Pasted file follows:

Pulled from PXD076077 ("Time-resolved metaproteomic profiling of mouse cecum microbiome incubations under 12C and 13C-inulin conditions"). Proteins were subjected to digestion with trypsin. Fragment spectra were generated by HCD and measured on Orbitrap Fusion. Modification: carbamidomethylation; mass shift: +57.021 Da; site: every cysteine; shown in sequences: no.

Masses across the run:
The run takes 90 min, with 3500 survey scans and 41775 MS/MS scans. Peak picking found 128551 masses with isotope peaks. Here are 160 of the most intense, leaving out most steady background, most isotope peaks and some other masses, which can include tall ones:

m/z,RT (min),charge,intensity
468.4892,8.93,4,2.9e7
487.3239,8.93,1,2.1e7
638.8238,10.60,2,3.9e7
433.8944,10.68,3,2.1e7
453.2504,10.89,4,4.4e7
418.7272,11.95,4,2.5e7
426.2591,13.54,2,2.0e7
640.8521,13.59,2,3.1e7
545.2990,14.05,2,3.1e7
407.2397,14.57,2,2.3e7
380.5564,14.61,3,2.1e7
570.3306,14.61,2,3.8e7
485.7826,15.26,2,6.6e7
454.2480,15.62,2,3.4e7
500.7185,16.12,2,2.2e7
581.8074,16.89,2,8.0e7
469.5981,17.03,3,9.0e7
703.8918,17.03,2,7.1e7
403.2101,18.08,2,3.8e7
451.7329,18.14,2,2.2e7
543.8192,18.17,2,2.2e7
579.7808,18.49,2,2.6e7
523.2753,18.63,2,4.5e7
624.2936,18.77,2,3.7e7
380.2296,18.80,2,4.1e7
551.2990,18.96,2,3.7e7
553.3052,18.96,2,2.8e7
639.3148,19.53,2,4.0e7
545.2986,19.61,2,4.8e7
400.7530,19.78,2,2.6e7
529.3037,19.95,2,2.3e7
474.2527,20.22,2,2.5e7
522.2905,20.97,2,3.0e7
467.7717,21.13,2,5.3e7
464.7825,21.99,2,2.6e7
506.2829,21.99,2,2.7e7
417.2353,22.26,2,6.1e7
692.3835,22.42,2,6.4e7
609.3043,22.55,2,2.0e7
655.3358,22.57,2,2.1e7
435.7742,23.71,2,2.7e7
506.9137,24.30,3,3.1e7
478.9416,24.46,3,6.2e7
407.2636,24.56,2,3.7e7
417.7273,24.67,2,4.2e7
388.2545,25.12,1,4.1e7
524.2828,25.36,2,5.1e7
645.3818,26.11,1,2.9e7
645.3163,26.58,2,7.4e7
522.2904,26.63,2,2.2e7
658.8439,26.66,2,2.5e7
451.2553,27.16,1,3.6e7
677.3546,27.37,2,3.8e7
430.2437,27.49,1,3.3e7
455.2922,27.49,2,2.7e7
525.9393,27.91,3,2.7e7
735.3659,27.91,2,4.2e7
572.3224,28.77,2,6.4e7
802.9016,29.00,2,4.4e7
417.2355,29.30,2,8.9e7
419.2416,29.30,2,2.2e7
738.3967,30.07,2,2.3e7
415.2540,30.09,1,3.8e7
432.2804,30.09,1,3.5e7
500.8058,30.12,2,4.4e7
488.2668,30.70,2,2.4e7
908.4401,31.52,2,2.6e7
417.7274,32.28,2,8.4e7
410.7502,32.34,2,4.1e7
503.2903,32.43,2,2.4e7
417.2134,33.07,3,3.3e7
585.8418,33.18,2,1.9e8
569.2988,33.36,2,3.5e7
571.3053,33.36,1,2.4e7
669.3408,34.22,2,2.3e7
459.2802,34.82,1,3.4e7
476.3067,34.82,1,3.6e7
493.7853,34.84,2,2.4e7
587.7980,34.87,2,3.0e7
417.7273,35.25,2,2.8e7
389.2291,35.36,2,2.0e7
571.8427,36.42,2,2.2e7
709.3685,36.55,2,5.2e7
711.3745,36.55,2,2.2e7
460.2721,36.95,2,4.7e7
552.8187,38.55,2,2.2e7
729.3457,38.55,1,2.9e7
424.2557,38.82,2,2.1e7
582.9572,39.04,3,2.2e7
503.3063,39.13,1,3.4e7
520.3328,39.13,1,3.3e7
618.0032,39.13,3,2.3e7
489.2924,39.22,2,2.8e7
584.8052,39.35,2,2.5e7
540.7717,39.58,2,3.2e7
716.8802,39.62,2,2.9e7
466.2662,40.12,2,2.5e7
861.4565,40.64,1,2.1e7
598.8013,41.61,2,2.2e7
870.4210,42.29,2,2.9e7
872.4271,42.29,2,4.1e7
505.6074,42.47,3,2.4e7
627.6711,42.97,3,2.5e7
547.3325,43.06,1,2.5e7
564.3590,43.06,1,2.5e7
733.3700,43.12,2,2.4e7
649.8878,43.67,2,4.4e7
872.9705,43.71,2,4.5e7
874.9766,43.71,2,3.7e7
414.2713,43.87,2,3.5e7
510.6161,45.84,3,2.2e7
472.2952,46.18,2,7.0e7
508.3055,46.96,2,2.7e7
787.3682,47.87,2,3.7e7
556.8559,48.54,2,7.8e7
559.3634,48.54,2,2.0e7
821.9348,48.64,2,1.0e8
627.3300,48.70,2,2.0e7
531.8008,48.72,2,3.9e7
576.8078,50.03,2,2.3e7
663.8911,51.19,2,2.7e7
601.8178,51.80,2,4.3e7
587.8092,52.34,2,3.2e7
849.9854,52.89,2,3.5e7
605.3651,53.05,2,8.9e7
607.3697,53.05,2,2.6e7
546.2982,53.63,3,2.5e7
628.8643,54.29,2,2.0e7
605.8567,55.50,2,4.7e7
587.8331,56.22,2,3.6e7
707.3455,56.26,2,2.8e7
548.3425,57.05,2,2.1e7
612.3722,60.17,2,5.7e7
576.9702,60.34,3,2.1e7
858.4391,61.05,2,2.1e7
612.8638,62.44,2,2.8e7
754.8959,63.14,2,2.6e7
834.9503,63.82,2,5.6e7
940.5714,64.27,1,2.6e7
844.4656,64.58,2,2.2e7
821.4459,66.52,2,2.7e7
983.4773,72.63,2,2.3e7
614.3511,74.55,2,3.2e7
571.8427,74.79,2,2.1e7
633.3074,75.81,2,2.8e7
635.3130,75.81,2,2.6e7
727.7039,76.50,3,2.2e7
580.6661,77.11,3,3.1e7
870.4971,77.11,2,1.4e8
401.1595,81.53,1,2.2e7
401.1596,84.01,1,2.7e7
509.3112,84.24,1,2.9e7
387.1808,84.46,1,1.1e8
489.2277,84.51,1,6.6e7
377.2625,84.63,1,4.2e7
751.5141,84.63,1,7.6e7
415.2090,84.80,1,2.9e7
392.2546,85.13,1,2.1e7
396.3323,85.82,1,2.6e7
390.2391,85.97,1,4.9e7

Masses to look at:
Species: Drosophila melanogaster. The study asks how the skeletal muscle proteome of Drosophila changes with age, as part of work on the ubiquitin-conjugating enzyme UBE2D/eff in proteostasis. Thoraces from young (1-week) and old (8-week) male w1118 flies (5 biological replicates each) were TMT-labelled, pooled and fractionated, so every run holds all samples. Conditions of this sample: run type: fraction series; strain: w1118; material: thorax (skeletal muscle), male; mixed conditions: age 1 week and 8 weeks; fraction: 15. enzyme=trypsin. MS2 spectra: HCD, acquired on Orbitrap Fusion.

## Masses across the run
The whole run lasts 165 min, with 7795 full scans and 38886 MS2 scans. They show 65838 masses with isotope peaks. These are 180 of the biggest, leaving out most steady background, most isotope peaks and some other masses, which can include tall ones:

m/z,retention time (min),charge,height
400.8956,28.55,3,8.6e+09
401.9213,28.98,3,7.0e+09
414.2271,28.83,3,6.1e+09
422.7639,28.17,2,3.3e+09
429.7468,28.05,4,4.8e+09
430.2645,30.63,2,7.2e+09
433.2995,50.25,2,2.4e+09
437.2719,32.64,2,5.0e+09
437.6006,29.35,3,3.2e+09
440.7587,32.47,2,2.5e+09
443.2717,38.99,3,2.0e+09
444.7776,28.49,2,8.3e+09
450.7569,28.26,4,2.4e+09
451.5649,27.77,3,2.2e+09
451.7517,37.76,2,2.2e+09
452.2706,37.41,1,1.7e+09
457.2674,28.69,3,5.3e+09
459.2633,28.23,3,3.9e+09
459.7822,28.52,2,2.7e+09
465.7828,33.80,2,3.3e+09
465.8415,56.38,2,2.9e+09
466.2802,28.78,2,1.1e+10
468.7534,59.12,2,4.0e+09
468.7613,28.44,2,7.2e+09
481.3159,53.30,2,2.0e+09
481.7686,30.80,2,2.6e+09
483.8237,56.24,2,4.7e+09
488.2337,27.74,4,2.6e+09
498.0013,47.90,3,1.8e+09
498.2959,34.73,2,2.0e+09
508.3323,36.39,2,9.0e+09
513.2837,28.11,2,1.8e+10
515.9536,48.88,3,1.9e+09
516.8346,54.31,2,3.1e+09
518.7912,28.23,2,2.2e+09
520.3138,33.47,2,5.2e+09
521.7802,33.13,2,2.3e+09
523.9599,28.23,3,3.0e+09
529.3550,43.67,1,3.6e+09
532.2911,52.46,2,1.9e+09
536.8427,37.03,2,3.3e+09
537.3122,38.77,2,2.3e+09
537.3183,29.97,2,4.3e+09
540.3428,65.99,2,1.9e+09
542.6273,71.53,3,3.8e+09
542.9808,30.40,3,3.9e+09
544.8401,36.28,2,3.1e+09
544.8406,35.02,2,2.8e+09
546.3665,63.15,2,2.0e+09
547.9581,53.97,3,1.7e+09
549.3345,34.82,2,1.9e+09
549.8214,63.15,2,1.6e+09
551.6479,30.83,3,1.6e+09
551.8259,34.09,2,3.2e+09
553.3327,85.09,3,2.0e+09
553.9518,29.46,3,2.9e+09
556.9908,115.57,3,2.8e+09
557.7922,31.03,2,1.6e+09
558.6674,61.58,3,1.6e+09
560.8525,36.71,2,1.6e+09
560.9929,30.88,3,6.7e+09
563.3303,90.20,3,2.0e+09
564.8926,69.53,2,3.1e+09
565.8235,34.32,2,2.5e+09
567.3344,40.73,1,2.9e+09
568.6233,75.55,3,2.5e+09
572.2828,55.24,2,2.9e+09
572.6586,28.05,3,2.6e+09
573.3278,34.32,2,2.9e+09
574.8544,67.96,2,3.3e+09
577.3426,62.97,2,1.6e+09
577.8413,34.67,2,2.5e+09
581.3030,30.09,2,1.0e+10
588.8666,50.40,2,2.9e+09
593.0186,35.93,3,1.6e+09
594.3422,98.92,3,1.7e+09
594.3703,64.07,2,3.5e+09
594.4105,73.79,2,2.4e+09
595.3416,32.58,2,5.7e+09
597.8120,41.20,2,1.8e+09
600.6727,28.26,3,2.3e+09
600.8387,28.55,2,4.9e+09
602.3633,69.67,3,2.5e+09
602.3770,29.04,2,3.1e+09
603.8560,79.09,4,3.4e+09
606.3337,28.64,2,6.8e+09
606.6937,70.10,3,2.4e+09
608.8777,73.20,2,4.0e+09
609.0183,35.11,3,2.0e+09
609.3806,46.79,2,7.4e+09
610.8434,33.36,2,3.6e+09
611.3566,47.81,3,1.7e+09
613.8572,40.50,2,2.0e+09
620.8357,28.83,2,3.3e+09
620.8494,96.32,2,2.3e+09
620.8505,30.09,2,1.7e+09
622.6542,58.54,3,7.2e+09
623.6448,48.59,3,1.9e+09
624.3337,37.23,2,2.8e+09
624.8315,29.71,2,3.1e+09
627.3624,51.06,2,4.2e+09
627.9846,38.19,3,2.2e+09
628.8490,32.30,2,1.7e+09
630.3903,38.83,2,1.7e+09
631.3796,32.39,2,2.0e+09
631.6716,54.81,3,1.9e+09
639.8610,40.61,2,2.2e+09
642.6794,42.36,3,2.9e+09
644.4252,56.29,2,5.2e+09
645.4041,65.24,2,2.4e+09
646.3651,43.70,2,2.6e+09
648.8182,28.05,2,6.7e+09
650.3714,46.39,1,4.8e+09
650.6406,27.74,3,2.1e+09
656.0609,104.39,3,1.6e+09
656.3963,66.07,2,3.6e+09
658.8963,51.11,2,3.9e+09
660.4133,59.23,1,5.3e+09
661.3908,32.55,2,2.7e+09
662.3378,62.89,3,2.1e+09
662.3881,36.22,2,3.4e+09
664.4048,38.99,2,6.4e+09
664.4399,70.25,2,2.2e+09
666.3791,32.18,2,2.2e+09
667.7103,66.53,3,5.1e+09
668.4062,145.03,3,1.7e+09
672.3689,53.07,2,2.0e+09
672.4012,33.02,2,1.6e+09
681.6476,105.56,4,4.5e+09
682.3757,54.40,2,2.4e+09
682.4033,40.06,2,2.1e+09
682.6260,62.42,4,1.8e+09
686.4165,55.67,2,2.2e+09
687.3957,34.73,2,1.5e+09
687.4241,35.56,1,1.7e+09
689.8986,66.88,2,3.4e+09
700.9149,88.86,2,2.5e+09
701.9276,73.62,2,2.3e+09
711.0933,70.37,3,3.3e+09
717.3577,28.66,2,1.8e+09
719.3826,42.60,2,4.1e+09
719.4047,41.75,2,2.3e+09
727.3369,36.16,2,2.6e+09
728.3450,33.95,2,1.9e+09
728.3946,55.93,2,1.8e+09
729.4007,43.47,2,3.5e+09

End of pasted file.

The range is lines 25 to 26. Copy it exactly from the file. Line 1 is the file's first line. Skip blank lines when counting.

543.8192,18.17,2,2.2e7
579.7808,18.49,2,2.6e7